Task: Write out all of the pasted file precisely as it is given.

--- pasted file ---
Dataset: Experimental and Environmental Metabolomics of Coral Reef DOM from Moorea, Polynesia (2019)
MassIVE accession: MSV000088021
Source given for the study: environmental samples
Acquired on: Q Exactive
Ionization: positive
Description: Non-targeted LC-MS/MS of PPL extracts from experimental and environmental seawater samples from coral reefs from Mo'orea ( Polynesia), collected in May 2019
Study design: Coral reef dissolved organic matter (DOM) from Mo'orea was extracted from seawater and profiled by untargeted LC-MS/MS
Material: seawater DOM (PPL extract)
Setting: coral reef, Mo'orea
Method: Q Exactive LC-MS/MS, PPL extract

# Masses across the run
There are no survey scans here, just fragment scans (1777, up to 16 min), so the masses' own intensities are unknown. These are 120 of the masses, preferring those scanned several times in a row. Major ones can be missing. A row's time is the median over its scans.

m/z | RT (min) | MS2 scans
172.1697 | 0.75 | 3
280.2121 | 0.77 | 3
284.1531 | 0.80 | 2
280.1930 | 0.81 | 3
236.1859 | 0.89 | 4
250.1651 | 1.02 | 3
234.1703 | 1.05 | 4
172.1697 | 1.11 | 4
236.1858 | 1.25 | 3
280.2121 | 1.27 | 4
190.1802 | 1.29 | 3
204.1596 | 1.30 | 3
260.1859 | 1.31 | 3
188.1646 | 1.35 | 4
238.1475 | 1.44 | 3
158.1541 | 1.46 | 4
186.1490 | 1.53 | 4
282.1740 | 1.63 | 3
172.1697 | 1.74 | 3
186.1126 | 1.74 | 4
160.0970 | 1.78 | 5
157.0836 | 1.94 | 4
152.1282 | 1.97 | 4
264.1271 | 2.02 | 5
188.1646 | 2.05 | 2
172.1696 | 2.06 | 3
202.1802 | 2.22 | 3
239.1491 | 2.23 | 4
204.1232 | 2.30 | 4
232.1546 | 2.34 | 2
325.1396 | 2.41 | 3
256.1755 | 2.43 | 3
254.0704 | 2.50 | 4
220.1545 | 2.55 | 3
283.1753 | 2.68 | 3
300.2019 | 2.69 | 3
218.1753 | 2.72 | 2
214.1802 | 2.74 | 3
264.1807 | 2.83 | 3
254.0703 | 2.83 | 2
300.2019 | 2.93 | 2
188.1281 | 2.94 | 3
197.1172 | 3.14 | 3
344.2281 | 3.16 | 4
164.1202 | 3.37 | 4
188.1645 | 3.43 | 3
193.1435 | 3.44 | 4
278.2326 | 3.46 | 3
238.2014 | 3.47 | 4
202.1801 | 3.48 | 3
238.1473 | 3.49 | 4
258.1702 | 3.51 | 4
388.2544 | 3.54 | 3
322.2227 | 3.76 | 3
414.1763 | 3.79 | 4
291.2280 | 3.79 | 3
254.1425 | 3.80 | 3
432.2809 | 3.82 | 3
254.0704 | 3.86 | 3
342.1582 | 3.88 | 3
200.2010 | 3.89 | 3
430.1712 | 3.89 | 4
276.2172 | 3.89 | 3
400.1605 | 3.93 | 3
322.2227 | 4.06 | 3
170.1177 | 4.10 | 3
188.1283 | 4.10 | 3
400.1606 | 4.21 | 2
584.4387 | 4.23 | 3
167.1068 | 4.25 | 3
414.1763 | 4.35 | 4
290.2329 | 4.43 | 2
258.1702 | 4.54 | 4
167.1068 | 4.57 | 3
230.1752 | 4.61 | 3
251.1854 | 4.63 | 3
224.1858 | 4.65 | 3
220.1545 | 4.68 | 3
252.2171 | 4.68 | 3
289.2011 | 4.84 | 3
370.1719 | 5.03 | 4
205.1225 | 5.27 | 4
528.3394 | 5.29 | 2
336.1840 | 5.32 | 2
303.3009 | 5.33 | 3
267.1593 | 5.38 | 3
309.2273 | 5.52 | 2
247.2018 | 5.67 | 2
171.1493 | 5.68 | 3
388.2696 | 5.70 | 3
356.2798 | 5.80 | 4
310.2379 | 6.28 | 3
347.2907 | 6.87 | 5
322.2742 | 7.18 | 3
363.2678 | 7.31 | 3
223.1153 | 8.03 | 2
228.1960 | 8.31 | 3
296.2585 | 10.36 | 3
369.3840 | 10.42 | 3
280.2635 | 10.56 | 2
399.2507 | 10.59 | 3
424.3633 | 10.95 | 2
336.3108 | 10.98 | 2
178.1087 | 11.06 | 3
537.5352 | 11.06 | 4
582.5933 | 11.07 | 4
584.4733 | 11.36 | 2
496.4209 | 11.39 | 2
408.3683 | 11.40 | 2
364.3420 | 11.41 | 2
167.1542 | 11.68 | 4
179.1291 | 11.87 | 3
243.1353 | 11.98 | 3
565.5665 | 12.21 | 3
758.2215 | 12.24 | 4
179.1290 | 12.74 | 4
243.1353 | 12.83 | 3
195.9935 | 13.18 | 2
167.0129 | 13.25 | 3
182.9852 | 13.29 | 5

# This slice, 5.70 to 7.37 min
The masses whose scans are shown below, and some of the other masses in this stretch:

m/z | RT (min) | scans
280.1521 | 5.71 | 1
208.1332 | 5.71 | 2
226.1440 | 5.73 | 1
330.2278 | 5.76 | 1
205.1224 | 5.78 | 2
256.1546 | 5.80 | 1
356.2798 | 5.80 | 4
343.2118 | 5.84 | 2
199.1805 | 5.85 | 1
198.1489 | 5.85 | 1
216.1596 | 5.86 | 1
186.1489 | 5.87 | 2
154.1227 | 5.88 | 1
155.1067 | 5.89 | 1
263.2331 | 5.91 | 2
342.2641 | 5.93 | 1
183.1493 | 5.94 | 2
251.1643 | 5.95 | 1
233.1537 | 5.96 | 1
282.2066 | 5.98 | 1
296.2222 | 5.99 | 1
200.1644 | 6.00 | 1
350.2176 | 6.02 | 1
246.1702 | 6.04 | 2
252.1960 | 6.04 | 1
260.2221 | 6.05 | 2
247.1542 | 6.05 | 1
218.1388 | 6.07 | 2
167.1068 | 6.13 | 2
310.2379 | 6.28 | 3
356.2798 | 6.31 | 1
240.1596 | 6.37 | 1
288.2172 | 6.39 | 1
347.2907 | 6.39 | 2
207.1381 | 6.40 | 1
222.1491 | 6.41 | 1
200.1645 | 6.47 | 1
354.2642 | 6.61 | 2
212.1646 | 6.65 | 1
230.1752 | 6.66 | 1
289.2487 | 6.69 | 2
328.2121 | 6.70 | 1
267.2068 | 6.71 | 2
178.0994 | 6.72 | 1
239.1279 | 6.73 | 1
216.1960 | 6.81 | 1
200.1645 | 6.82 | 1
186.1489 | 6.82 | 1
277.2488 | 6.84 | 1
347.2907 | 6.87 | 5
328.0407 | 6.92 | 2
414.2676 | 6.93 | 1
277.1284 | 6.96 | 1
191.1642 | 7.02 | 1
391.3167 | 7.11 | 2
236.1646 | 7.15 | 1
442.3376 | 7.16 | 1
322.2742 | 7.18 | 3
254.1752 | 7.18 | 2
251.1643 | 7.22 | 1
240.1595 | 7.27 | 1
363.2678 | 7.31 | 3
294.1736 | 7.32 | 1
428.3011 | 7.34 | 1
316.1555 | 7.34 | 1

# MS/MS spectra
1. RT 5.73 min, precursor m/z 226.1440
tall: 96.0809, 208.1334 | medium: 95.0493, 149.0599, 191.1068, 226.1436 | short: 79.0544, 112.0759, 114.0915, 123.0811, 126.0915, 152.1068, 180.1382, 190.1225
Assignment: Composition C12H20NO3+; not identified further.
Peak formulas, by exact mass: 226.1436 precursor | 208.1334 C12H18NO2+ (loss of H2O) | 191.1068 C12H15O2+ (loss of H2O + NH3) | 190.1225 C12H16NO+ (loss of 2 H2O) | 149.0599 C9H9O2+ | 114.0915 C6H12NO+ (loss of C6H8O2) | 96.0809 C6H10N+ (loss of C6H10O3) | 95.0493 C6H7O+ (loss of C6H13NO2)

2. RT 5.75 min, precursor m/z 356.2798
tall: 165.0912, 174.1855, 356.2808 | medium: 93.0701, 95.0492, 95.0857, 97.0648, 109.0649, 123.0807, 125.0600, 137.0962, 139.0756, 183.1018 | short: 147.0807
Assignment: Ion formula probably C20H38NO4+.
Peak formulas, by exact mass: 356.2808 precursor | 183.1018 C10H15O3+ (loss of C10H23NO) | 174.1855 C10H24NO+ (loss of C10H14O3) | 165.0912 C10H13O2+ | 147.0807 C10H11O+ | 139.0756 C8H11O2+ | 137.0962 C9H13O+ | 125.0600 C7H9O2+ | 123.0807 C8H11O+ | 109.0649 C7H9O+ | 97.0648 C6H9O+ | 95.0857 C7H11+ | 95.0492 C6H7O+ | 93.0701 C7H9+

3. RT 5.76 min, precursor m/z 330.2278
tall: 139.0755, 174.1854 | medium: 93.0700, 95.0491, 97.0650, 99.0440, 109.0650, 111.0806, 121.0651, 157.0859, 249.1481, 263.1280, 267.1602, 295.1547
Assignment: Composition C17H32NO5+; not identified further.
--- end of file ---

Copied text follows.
Dataset: Experimental and Environmental Metabolomics of Coral Reef DOM from Moorea, Polynesia (2019)
MassIVE accession: MSV000088021
Source given for the study: environmental samples
Acquired on: Q Exactive
Ionization: positive
Description: Non-targeted LC-MS/MS of PPL extracts from experimental and environmental seawater samples from coral reefs from Mo'orea ( Polynesia), collected in May 2019
Study design: Coral reef dissolved organic matter (DOM) from Mo'orea was extracted from seawater and profiled by untargeted LC-MS/MS
Material: seawater DOM (PPL extract)
Setting: coral reef, Mo'orea
Method: Q Exactive LC-MS/MS, PPL extract

# Masses across the run
There are no survey scans here, just fragment scans (1777, up to 16 min), so the masses' own intensities are unknown. These are 120 of the masses, preferring those scanned several times in a row. Major ones can be missing. A row's time is the median over its scans.

m/z | RT (min) | MS2 scans
172.1697 | 0.75 | 3
280.2121 | 0.77 | 3
284.1531 | 0.80 | 2
280.1930 | 0.81 | 3
236.1859 | 0.89 | 4
250.1651 | 1.02 | 3
234.1703 | 1.05 | 4
172.1697 | 1.11 | 4
236.1858 | 1.25 | 3
280.2121 | 1.27 | 4
190.1802 | 1.29 | 3
204.1596 | 1.30 | 3
260.1859 | 1.31 | 3
188.1646 | 1.35 | 4
238.1475 | 1.44 | 3
158.1541 | 1.46 | 4
186.1490 | 1.53 | 4
282.1740 | 1.63 | 3
172.1697 | 1.74 | 3
186.1126 | 1.74 | 4
160.0970 | 1.78 | 5
157.0836 | 1.94 | 4
152.1282 | 1.97 | 4
264.1271 | 2.02 | 5
188.1646 | 2.05 | 2
172.1696 | 2.06 | 3
202.1802 | 2.22 | 3
239.1491 | 2.23 | 4
204.1232 | 2.30 | 4
232.1546 | 2.34 | 2
325.1396 | 2.41 | 3
256.1755 | 2.43 | 3
254.0704 | 2.50 | 4
220.1545 | 2.55 | 3
283.1753 | 2.68 | 3
300.2019 | 2.69 | 3
218.1753 | 2.72 | 2
214.1802 | 2.74 | 3
264.1807 | 2.83 | 3
254.0703 | 2.83 | 2
300.2019 | 2.93 | 2
188.1281 | 2.94 | 3
197.1172 | 3.14 | 3
344.2281 | 3.16 | 4
164.1202 | 3.37 | 4
188.1645 | 3.43 | 3
193.1435 | 3.44 | 4
278.2326 | 3.46 | 3
238.2014 | 3.47 | 4
202.1801 | 3.48 | 3
238.1473 | 3.49 | 4
258.1702 | 3.51 | 4
388.2544 | 3.54 | 3
322.2227 | 3.76 | 3
414.1763 | 3.79 | 4
291.2280 | 3.79 | 3
254.1425 | 3.80 | 3
432.2809 | 3.82 | 3
254.0704 | 3.86 | 3
342.1582 | 3.88 | 3
200.2010 | 3.89 | 3
430.1712 | 3.89 | 4
276.2172 | 3.89 | 3
400.1605 | 3.93 | 3
322.2227 | 4.06 | 3
170.1177 | 4.10 | 3
188.1283 | 4.10 | 3
400.1606 | 4.21 | 2
584.4387 | 4.23 | 3
167.1068 | 4.25 | 3
414.1763 | 4.35 | 4
290.2329 | 4.43 | 2
258.1702 | 4.54 | 4
167.1068 | 4.57 | 3
230.1752 | 4.61 | 3
251.1854 | 4.63 | 3
224.1858 | 4.65 | 3
220.1545 | 4.68 | 3
252.2171 | 4.68 | 3
289.2011 | 4.84 | 3
370.1719 | 5.03 | 4
205.1225 | 5.27 | 4
528.3394 | 5.29 | 2
336.1840 | 5.32 | 2
303.3009 | 5.33 | 3
267.1593 | 5.38 | 3
309.2273 | 5.52 | 2
247.2018 | 5.67 | 2
171.1493 | 5.68 | 3
388.2696 | 5.70 | 3
356.2798 | 5.80 | 4
310.2379 | 6.28 | 3
347.2907 | 6.87 | 5
322.2742 | 7.18 | 3
363.2678 | 7.31 | 3
223.1153 | 8.03 | 2
228.1960 | 8.31 | 3
296.2585 | 10.36 | 3
369.3840 | 10.42 | 3
280.2635 | 10.56 | 2
399.2507 | 10.59 | 3
424.3633 | 10.95 | 2
336.3108 | 10.98 | 2
178.1087 | 11.06 | 3
537.5352 | 11.06 | 4
582.5933 | 11.07 | 4
584.4733 | 11.36 | 2
496.4209 | 11.39 | 2
408.3683 | 11.40 | 2
364.3420 | 11.41 | 2
167.1542 | 11.68 | 4
179.1291 | 11.87 | 3
243.1353 | 11.98 | 3
565.5665 | 12.21 | 3
758.2215 | 12.24 | 4
179.1290 | 12.74 | 4
243.1353 | 12.83 | 3
195.9935 | 13.18 | 2
167.0129 | 13.25 | 3
182.9852 | 13.29 | 5

# This slice, 5.70 to 7.37 min
The masses whose scans are shown below, and some of the other masses in this stretch:

m/z | RT (min) | scans
280.1521 | 5.71 | 1
208.1332 | 5.71 | 2
226.1440 | 5.73 | 1
330.2278 | 5.76 | 1
205.1224 | 5.78 | 2
256.1546 | 5.80 | 1
356.2798 | 5.80 | 4
343.2118 | 5.84 | 2
199.1805 | 5.85 | 1
198.1489 | 5.85 | 1
216.1596 | 5.86 | 1
186.1489 | 5.87 | 2
154.1227 | 5.88 | 1
155.1067 | 5.89 | 1
263.2331 | 5.91 | 2
342.2641 | 5.93 | 1
183.1493 | 5.94 | 2
251.1643 | 5.95 | 1
233.1537 | 5.96 | 1
282.2066 | 5.98 | 1
296.2222 | 5.99 | 1
200.1644 | 6.00 | 1
350.2176 | 6.02 | 1
246.1702 | 6.04 | 2
252.1960 | 6.04 | 1
260.2221 | 6.05 | 2
247.1542 | 6.05 | 1
218.1388 | 6.07 | 2
167.1068 | 6.13 | 2
310.2379 | 6.28 | 3
356.2798 | 6.31 | 1
240.1596 | 6.37 | 1
288.2172 | 6.39 | 1
347.2907 | 6.39 | 2
207.1381 | 6.40 | 1
222.1491 | 6.41 | 1
200.1645 | 6.47 | 1
354.2642 | 6.61 | 2
212.1646 | 6.65 | 1
230.1752 | 6.66 | 1
289.2487 | 6.69 | 2
328.2121 | 6.70 | 1
267.2068 | 6.71 | 2
178.0994 | 6.72 | 1
239.1279 | 6.73 | 1
216.1960 | 6.81 | 1
200.1645 | 6.82 | 1
186.1489 | 6.82 | 1
277.2488 | 6.84 | 1
347.2907 | 6.87 | 5
328.0407 | 6.92 | 2
414.2676 | 6.93 | 1
277.1284 | 6.96 | 1
191.1642 | 7.02 | 1
391.3167 | 7.11 | 2
236.1646 | 7.15 | 1
442.3376 | 7.16 | 1
322.2742 | 7.18 | 3
254.1752 | 7.18 | 2
251.1643 | 7.22 | 1
240.1595 | 7.27 | 1
363.2678 | 7.31 | 3
294.1736 | 7.32 | 1
428.3011 | 7.34 | 1
316.1555 | 7.34 | 1

# MS/MS spectra
1. RT 5.73 min, precursor m/z 226.1440
tall: 96.0809, 208.1334 | medium: 95.0493, 149.0599, 191.1068, 226.1436 | short: 79.0544, 112.0759, 114.0915, 123.0811, 126.0915, 152.1068, 180.1382, 190.1225
Assignment: Composition C12H20NO3+; not identified further.
Peak formulas, by exact mass: 226.1436 precursor | 208.1334 C12H18NO2+ (loss of H2O) | 191.1068 C12H15O2+ (loss of H2O + NH3) | 190.1225 C12H16NO+ (loss of 2 H2O) | 149.0599 C9H9O2+ | 114.0915 C6H12NO+ (loss of C6H8O2) | 96.0809 C6H10N+ (loss of C6H10O3) | 95.0493 C6H7O+ (loss of C6H13NO2)

2. RT 5.75 min, precursor m/z 356.2798
tall: 165.0912, 174.1855, 356.2808 | medium: 93.0701, 95.0492, 95.0857, 97.0648, 109.0649, 123.0807, 125.0600, 137.0962, 139.0756, 183.1018 | short: 147.0807
Assignment: Ion formula probably C20H38NO4+.
Peak formulas, by exact mass: 356.2808 precursor | 183.1018 C10H15O3+ (loss of C10H23NO) | 174.1855 C10H24NO+ (loss of C10H14O3) | 165.0912 C10H13O2+ | 147.0807 C10H11O+ | 139.0756 C8H11O2+ | 137.0962 C9H13O+ | 125.0600 C7H9O2+ | 123.0807 C8H11O+ | 109.0649 C7H9O+ | 97.0648 C6H9O+ | 95.0857 C7H11+ | 95.0492 C6H7O+ | 93.0701 C7H9+

3. RT 5.76 min, precursor m/z 330.2278
tall: 139.0755, 174.1854 | medium: 93.0700, 95.0491, 97.0650, 99.0440, 109.0650, 111.0806, 121.0651, 157.0859, 249.1481, 263.1280, 267.1602, 295.1547
Assignment: Composition C17H32NO5+; not identified further.